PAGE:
Complete specs for the AT 6.9 are in the Gear Shots article for this bike. In a nutshell, though, the AT uses Marin’s Quad Link 2.0 suspension design. It sports a 73.8° seat tube and a 66° tapered head tube, and BB height is 13.5”. You also get an ISCG-05 chainguide mount, Fulcrum Red Zone tubeless-ready wheels, Maxxis Ardent 2.35” tires, a 160mm tapered steerer Fox 36 Float RLC and a Fox RP2 shock.

The drivetrain is SRAM 2×10 with X-7 triggers mated to X-7 front and X-9 rear derailleurs. The crankset is a SRAM S1400 (X-7) with 39/26 chainrings and an 11-34 rear cassette. Stopping is handled by Avid’s Elixir-R with a 7” rotor up front and 6” rotor out back.


The 2 x 10 drivetrain wasn’t geared quite low enough on long hills. The lack of a bashguard also proved to be frustrating at times. || Photo: Damien Burggraeve

The rest of the bike is made up of quality parts that anyone would be happy to have on their ride. I did add one piece of hardware: a RockShox Reverb height adjustable seatpost; with HA post cable guides already in place, it was an easy job.

The suspension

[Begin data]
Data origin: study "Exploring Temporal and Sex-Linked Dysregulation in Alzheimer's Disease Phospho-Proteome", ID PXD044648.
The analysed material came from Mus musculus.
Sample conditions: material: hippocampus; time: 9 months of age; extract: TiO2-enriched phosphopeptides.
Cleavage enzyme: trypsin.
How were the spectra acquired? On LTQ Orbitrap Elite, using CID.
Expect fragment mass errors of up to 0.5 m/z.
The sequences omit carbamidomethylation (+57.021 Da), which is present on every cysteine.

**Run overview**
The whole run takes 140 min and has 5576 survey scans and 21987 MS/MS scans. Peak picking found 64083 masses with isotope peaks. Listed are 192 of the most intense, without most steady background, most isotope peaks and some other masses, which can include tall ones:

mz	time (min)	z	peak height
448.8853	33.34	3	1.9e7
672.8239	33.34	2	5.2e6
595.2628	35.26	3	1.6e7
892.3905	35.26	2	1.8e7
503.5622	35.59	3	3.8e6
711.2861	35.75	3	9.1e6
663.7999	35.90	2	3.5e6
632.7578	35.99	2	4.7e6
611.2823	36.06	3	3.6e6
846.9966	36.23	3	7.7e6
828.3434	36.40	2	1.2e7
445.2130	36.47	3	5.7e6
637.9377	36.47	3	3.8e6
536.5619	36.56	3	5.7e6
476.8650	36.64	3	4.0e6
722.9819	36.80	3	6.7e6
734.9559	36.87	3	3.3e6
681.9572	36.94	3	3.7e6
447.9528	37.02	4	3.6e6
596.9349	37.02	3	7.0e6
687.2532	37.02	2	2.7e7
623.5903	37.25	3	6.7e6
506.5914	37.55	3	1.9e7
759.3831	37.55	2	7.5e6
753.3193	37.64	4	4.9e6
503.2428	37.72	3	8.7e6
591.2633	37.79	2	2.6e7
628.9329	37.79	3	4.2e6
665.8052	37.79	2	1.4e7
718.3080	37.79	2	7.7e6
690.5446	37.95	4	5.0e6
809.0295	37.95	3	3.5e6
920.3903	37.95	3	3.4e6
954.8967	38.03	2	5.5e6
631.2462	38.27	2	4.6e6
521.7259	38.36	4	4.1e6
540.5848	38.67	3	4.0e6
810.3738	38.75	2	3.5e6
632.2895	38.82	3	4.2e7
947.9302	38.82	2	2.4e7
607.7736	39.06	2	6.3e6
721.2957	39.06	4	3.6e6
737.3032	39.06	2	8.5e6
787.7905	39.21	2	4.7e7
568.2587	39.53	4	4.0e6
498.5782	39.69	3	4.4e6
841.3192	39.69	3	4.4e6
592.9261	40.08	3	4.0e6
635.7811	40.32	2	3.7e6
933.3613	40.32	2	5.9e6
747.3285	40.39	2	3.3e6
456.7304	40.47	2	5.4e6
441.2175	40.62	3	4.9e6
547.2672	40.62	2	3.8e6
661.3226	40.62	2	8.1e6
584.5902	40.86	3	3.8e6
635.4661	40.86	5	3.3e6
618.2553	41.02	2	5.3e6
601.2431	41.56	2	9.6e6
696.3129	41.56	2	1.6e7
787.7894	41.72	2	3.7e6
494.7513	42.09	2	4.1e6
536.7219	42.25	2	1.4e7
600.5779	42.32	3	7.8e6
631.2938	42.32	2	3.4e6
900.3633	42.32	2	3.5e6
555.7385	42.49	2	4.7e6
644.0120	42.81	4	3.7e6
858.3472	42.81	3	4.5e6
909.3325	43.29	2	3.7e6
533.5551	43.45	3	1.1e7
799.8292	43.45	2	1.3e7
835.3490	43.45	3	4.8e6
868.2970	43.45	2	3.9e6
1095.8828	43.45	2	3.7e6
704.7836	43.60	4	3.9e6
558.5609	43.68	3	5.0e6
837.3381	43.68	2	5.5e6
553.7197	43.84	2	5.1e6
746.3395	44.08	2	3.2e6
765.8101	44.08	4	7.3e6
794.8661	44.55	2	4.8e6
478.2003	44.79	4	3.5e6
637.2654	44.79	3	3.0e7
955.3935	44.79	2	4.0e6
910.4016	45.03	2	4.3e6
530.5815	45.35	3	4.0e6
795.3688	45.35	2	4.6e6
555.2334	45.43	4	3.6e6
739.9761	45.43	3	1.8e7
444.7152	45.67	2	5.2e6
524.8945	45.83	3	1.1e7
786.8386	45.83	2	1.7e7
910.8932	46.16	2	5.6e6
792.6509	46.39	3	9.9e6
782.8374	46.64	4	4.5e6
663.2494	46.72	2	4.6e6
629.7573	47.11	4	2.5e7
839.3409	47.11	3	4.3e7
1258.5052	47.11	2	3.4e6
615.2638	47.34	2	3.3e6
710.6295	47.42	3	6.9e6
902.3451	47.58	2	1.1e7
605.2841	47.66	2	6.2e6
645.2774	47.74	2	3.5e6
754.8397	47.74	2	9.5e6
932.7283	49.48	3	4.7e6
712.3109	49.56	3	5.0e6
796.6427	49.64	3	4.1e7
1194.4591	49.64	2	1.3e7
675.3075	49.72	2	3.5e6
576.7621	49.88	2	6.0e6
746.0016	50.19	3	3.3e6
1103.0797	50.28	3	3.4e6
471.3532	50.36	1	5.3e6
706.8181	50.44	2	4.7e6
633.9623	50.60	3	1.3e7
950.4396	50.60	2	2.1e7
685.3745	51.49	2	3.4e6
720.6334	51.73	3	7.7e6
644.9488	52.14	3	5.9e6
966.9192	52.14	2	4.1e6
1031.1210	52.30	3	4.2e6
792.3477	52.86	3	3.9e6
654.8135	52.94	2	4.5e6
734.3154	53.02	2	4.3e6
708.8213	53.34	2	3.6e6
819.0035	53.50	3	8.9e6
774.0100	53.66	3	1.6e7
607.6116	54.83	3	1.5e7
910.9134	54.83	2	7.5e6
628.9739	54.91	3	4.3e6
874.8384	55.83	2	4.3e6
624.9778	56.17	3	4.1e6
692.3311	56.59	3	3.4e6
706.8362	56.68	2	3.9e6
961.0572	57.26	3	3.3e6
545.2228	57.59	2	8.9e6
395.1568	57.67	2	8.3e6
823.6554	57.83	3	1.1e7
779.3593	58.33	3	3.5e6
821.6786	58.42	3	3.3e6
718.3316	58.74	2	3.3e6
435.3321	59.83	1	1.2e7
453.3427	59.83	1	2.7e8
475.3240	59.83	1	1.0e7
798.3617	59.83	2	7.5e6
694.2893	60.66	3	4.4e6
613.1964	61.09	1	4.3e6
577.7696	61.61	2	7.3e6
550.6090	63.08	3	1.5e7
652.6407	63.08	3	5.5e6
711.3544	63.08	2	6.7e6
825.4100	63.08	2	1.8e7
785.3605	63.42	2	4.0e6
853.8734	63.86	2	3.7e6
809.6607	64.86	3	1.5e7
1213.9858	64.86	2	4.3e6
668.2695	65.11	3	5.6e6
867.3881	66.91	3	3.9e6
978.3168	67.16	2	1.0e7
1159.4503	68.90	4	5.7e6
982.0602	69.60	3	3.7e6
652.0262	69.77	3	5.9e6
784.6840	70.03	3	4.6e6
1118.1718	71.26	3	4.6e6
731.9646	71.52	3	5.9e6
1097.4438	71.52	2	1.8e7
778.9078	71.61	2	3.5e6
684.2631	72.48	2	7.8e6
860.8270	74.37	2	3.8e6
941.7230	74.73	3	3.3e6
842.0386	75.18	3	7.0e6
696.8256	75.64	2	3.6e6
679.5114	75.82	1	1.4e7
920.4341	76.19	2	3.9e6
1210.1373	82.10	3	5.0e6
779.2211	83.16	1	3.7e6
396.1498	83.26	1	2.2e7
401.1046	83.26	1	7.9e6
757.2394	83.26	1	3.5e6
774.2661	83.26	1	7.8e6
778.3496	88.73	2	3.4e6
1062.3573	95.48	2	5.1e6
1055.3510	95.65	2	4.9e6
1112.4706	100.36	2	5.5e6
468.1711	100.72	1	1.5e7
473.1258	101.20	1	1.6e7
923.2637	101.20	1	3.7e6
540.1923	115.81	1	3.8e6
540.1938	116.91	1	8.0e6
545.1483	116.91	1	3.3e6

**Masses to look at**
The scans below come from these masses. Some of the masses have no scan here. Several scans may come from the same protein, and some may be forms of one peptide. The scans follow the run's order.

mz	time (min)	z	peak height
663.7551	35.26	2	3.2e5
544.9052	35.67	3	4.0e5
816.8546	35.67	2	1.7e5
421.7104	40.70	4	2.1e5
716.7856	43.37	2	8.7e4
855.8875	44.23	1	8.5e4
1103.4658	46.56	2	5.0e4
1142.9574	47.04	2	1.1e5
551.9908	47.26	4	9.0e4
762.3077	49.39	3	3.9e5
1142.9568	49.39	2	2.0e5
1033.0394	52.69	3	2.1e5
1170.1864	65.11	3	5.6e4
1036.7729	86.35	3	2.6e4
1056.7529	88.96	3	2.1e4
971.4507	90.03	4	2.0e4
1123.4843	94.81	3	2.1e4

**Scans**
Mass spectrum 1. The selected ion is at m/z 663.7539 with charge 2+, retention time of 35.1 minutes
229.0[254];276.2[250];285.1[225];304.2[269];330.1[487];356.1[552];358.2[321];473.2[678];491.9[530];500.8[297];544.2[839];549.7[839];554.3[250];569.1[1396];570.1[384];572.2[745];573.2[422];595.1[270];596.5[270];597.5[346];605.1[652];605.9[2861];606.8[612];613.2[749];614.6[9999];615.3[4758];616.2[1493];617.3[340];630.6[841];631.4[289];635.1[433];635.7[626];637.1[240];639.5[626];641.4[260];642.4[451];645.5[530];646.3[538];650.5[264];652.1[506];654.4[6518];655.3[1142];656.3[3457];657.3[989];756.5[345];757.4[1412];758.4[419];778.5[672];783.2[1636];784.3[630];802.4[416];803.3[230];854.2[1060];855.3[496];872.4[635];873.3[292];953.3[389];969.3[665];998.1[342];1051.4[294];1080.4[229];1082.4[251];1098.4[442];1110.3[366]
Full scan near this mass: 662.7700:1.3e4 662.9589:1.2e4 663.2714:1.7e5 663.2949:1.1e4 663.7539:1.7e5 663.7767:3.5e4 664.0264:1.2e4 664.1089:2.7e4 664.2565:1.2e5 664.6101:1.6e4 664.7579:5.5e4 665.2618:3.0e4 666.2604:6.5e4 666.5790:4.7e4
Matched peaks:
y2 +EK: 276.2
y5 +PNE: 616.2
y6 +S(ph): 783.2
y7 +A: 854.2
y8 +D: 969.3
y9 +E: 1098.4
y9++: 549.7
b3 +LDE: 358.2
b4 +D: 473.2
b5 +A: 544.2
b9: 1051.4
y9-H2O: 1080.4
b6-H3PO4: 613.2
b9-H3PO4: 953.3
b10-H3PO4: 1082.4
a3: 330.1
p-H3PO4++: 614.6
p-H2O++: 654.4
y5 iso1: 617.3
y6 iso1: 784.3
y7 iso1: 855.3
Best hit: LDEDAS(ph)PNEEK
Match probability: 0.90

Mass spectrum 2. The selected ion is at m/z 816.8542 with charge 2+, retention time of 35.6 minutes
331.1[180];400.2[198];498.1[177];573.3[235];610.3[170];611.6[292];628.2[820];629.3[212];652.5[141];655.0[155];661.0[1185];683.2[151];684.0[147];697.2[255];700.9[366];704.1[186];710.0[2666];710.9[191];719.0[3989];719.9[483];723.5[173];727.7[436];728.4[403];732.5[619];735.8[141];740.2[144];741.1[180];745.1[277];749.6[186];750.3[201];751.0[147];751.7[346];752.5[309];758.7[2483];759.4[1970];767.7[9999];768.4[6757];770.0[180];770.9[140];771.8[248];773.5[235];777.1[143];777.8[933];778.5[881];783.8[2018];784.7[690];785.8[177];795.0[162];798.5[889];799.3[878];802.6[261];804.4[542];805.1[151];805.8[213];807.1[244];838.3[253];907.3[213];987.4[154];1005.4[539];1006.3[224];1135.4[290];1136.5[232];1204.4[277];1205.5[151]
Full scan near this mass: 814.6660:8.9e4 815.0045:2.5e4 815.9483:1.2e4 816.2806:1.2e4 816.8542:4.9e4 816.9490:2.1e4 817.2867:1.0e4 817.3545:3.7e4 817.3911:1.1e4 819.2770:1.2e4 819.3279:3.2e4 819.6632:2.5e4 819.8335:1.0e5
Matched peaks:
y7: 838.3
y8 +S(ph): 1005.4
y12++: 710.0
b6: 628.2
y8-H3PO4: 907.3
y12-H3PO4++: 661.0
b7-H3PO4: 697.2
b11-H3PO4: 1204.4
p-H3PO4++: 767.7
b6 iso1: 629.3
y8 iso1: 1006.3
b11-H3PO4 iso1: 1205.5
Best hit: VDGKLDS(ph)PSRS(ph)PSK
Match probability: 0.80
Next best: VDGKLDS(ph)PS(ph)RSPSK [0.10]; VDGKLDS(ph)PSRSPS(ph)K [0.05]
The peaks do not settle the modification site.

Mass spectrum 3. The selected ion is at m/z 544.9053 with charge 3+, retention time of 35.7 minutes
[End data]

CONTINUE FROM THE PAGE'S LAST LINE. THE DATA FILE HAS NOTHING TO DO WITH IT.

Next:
The Quad Link design found on all Marin full suspension bikes since 2004 is their patented variation on the venerable four-bar suspension; in 2007 it was updated to its current design ­- Quad Link 2.0. There is a lot of technical information available for it on Marin’s website but I’ll give you the short version of what’s actually happening ‘under the hood’.

In the first third of the travel, the rear wheel moves in a rear and upward direction, with the bike’s Instantaneous Pivot Centre (IPC) centred above and forward of the bottom bracket. This rearward path results in higher shock leverage ratios through a longer effective chainstay, and increased traction as the tire is drawn down and into the bike. More importantly, it keeps those pesky square bumps and small hits from slowing you down.